Congressional leaders on Tuesday announced an agreement to avoid a government shutdown weeks before Election Day, that will fund the government for six months at agreed upon levels when funding expires on Oct. 1.
But the bill still needs to be written and passed by both chambers in time — a challenge for House Speaker John Boehner (R-OH), whose members have been hoping to use it as a vehicle to cut deeply into government programs.
“The Speaker and I and the President have agreed on how we’re going to fund the government for the next six months,” said Senate Majority Leader Harry Reid (D-NV). “It will be free of riders. This is very good.”
The vote is slated for after the August recess. The funding level is poised to be $1.047 trillion, as set in the bipartisan debt limit law last August.“Leader Reid and I have reached an agreement by which the House and Senate will approve a six-month continuing resolution in September to keep the government operating into next year,” Boehner said in a statement. “During the August district work period, committee members and their staff will write legislation that can be passed by the House and Senate in September and sent to President Obama to be signed into law.”
Congress leaves town for a month-long recess at the end of this week. The lack of a vote before then may reflect Boehner’s inability to round up a significant number of his rank and file members on such short notice. The Senate has a busy schedule this week — which includes a cybersecurity bill and Iran sanctions — but Reid’s office said they would have no problem advancing the stopgap measure now, suggesting the holdup is in the House.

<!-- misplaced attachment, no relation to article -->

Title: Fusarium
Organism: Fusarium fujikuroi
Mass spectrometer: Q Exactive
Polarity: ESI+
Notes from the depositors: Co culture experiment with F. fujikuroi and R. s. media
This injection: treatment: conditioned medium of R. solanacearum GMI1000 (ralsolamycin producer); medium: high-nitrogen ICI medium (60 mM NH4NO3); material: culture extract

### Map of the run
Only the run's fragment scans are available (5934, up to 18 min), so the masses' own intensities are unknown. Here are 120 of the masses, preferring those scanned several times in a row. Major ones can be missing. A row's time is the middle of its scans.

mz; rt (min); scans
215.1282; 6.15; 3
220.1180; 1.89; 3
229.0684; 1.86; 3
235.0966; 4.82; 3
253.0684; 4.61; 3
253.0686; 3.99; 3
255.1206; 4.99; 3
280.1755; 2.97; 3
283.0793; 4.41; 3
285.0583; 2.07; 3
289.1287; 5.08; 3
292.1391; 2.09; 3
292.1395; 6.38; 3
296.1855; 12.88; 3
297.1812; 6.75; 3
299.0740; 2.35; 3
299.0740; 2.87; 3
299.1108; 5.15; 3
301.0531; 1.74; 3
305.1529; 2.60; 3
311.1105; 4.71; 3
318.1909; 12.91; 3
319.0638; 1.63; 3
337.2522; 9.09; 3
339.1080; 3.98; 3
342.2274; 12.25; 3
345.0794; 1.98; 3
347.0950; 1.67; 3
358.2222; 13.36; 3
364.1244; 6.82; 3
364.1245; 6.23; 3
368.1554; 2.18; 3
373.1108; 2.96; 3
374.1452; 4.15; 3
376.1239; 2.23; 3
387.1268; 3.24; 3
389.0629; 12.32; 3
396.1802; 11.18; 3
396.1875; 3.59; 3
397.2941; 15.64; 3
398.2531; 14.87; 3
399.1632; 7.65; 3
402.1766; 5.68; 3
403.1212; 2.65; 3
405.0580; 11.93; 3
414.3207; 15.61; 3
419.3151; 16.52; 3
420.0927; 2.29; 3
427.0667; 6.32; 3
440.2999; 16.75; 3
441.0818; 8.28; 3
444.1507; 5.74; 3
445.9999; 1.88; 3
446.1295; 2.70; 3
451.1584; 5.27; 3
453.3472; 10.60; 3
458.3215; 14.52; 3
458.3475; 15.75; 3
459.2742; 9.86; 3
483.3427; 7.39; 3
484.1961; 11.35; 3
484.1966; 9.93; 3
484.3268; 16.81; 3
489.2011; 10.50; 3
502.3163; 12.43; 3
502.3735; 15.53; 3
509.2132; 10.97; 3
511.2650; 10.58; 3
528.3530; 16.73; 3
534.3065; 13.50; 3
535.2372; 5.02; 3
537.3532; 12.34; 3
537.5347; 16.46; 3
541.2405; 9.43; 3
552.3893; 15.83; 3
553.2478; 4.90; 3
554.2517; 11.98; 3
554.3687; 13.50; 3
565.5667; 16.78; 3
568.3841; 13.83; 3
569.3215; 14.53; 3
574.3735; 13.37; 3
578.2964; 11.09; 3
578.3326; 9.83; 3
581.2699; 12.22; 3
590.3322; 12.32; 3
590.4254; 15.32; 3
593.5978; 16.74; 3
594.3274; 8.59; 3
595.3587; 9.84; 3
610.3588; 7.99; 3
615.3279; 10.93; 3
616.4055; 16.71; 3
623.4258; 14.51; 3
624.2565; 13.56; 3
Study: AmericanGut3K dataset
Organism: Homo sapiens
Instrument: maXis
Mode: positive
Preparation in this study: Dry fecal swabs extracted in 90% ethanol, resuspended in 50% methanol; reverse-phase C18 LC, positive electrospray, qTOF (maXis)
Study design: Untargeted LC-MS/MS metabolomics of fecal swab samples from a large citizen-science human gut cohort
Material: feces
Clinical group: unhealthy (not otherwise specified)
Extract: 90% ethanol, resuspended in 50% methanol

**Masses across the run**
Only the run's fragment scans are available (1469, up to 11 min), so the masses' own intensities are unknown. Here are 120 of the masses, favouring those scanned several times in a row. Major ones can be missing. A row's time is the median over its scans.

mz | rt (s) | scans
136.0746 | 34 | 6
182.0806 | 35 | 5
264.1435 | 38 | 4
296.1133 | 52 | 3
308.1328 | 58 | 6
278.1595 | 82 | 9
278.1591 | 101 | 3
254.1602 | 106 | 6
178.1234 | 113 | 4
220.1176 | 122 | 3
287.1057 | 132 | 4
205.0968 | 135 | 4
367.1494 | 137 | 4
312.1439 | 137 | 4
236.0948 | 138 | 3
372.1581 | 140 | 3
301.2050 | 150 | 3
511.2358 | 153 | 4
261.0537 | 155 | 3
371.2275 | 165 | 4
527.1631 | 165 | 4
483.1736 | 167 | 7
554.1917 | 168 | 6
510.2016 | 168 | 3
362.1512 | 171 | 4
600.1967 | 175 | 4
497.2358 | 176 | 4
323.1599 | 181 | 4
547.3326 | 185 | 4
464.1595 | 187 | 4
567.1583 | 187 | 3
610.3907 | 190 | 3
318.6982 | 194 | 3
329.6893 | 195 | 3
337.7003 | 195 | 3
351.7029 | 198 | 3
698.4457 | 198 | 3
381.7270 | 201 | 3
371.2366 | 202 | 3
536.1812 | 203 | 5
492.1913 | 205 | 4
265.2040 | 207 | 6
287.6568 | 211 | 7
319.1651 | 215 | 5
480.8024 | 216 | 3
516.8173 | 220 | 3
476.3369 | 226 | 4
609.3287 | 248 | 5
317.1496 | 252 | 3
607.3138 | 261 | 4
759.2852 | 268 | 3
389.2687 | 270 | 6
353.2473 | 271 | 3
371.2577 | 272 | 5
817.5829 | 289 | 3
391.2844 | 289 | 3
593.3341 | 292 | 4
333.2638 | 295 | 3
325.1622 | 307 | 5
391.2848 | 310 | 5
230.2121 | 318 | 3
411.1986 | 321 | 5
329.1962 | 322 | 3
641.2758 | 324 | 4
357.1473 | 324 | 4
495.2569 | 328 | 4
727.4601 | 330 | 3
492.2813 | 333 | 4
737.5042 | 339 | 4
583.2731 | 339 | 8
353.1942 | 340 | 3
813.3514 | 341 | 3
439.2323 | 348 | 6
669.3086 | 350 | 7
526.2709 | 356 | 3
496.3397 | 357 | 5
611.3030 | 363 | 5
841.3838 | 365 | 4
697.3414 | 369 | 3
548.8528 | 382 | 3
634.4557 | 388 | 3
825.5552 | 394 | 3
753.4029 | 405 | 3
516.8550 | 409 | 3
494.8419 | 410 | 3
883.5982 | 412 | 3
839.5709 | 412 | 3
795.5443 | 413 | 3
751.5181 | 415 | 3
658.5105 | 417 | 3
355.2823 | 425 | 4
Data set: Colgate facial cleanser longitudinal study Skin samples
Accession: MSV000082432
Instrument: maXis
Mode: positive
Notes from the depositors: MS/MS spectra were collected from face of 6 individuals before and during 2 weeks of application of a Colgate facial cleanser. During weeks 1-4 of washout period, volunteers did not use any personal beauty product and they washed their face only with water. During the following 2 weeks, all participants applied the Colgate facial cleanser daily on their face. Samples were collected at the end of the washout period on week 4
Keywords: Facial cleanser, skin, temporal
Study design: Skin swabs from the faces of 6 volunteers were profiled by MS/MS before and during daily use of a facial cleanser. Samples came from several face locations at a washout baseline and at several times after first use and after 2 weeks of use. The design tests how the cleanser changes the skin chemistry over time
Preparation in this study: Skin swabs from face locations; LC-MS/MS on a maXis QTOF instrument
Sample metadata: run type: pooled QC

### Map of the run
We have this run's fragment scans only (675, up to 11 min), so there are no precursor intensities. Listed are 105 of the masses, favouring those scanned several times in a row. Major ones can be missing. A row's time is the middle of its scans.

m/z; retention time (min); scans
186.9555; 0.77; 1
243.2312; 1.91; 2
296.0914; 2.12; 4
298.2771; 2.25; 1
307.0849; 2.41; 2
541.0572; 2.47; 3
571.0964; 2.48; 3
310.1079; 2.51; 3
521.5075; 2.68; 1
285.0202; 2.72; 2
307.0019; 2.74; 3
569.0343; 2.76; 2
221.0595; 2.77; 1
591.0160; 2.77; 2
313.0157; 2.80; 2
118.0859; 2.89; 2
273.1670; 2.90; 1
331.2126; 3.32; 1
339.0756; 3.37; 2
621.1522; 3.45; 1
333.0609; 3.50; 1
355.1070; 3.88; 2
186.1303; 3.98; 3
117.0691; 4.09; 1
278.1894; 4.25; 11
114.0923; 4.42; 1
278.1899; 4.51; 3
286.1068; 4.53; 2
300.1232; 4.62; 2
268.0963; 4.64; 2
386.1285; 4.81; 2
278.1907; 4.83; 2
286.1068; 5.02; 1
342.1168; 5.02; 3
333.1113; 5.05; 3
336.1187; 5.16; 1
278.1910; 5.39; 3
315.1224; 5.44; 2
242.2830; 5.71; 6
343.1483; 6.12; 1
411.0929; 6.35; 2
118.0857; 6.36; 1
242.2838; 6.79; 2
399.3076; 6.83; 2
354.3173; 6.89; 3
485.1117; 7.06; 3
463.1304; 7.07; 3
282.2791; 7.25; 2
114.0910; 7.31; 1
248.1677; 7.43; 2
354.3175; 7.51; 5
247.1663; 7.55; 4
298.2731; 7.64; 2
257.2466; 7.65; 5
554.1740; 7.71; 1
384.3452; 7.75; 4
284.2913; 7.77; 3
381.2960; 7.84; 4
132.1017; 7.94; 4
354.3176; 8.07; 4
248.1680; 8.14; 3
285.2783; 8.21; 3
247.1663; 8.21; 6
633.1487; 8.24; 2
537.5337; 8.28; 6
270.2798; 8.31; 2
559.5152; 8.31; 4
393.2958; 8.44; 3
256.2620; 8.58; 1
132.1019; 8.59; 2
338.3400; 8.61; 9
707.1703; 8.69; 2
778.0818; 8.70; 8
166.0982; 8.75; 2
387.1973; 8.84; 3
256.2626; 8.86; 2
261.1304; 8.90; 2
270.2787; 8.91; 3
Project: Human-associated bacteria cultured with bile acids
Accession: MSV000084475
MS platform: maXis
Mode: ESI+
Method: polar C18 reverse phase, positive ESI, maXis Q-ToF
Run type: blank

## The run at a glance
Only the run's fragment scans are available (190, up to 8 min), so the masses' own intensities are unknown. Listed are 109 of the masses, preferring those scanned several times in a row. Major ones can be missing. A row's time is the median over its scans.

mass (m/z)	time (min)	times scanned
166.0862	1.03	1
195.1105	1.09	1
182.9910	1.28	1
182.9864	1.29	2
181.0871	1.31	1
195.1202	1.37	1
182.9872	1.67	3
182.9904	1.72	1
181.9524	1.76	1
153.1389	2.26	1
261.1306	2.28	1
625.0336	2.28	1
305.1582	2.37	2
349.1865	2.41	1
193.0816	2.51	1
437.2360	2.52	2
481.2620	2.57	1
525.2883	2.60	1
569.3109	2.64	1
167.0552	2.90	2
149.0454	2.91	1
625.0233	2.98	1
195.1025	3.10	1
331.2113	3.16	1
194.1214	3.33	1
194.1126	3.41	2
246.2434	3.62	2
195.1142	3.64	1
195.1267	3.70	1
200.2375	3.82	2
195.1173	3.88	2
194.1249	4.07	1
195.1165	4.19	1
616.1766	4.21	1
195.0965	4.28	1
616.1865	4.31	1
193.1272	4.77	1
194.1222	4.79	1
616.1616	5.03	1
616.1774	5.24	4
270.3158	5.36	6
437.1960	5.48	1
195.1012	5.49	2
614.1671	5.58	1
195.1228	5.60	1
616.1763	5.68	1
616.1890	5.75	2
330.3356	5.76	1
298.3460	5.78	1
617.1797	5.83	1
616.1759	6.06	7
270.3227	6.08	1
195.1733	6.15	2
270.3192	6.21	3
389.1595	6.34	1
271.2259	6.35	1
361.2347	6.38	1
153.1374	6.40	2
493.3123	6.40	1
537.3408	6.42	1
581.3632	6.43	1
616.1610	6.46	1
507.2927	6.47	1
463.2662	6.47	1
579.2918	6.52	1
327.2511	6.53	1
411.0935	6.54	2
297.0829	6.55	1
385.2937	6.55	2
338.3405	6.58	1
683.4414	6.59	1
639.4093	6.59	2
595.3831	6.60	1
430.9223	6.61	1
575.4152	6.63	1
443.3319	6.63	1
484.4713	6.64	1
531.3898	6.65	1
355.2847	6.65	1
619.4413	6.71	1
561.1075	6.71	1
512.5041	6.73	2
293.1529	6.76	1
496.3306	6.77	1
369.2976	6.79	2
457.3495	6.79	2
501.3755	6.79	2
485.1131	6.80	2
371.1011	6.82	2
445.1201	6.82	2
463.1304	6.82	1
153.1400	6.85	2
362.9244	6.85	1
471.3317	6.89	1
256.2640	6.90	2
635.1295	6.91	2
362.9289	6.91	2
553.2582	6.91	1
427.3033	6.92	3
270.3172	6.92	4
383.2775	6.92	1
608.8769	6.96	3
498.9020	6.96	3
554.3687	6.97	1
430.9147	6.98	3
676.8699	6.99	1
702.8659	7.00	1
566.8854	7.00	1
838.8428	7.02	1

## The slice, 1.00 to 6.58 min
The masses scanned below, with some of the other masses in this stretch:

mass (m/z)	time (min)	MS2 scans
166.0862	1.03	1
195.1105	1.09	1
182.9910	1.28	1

“We would like to have the votes before we leave here but it’s just — we can’t do it,” Reid said. “I appreciate Speaker Boehner’s cooperation in this matter and I hope we can face these challenges ahead with the same cooperation that we’ve had — and spirit of compromise the last few days on this issue.”
The deal, if successful, means Republican leaders have dodged a bullet — averting a shutdown fight just weeks before the election, despite the fact that House conservatives have signaled a desire to go down that road. A quiet appropriations process would be a relief for top Republicans who fear another standoff would damage their hopes on Election Day.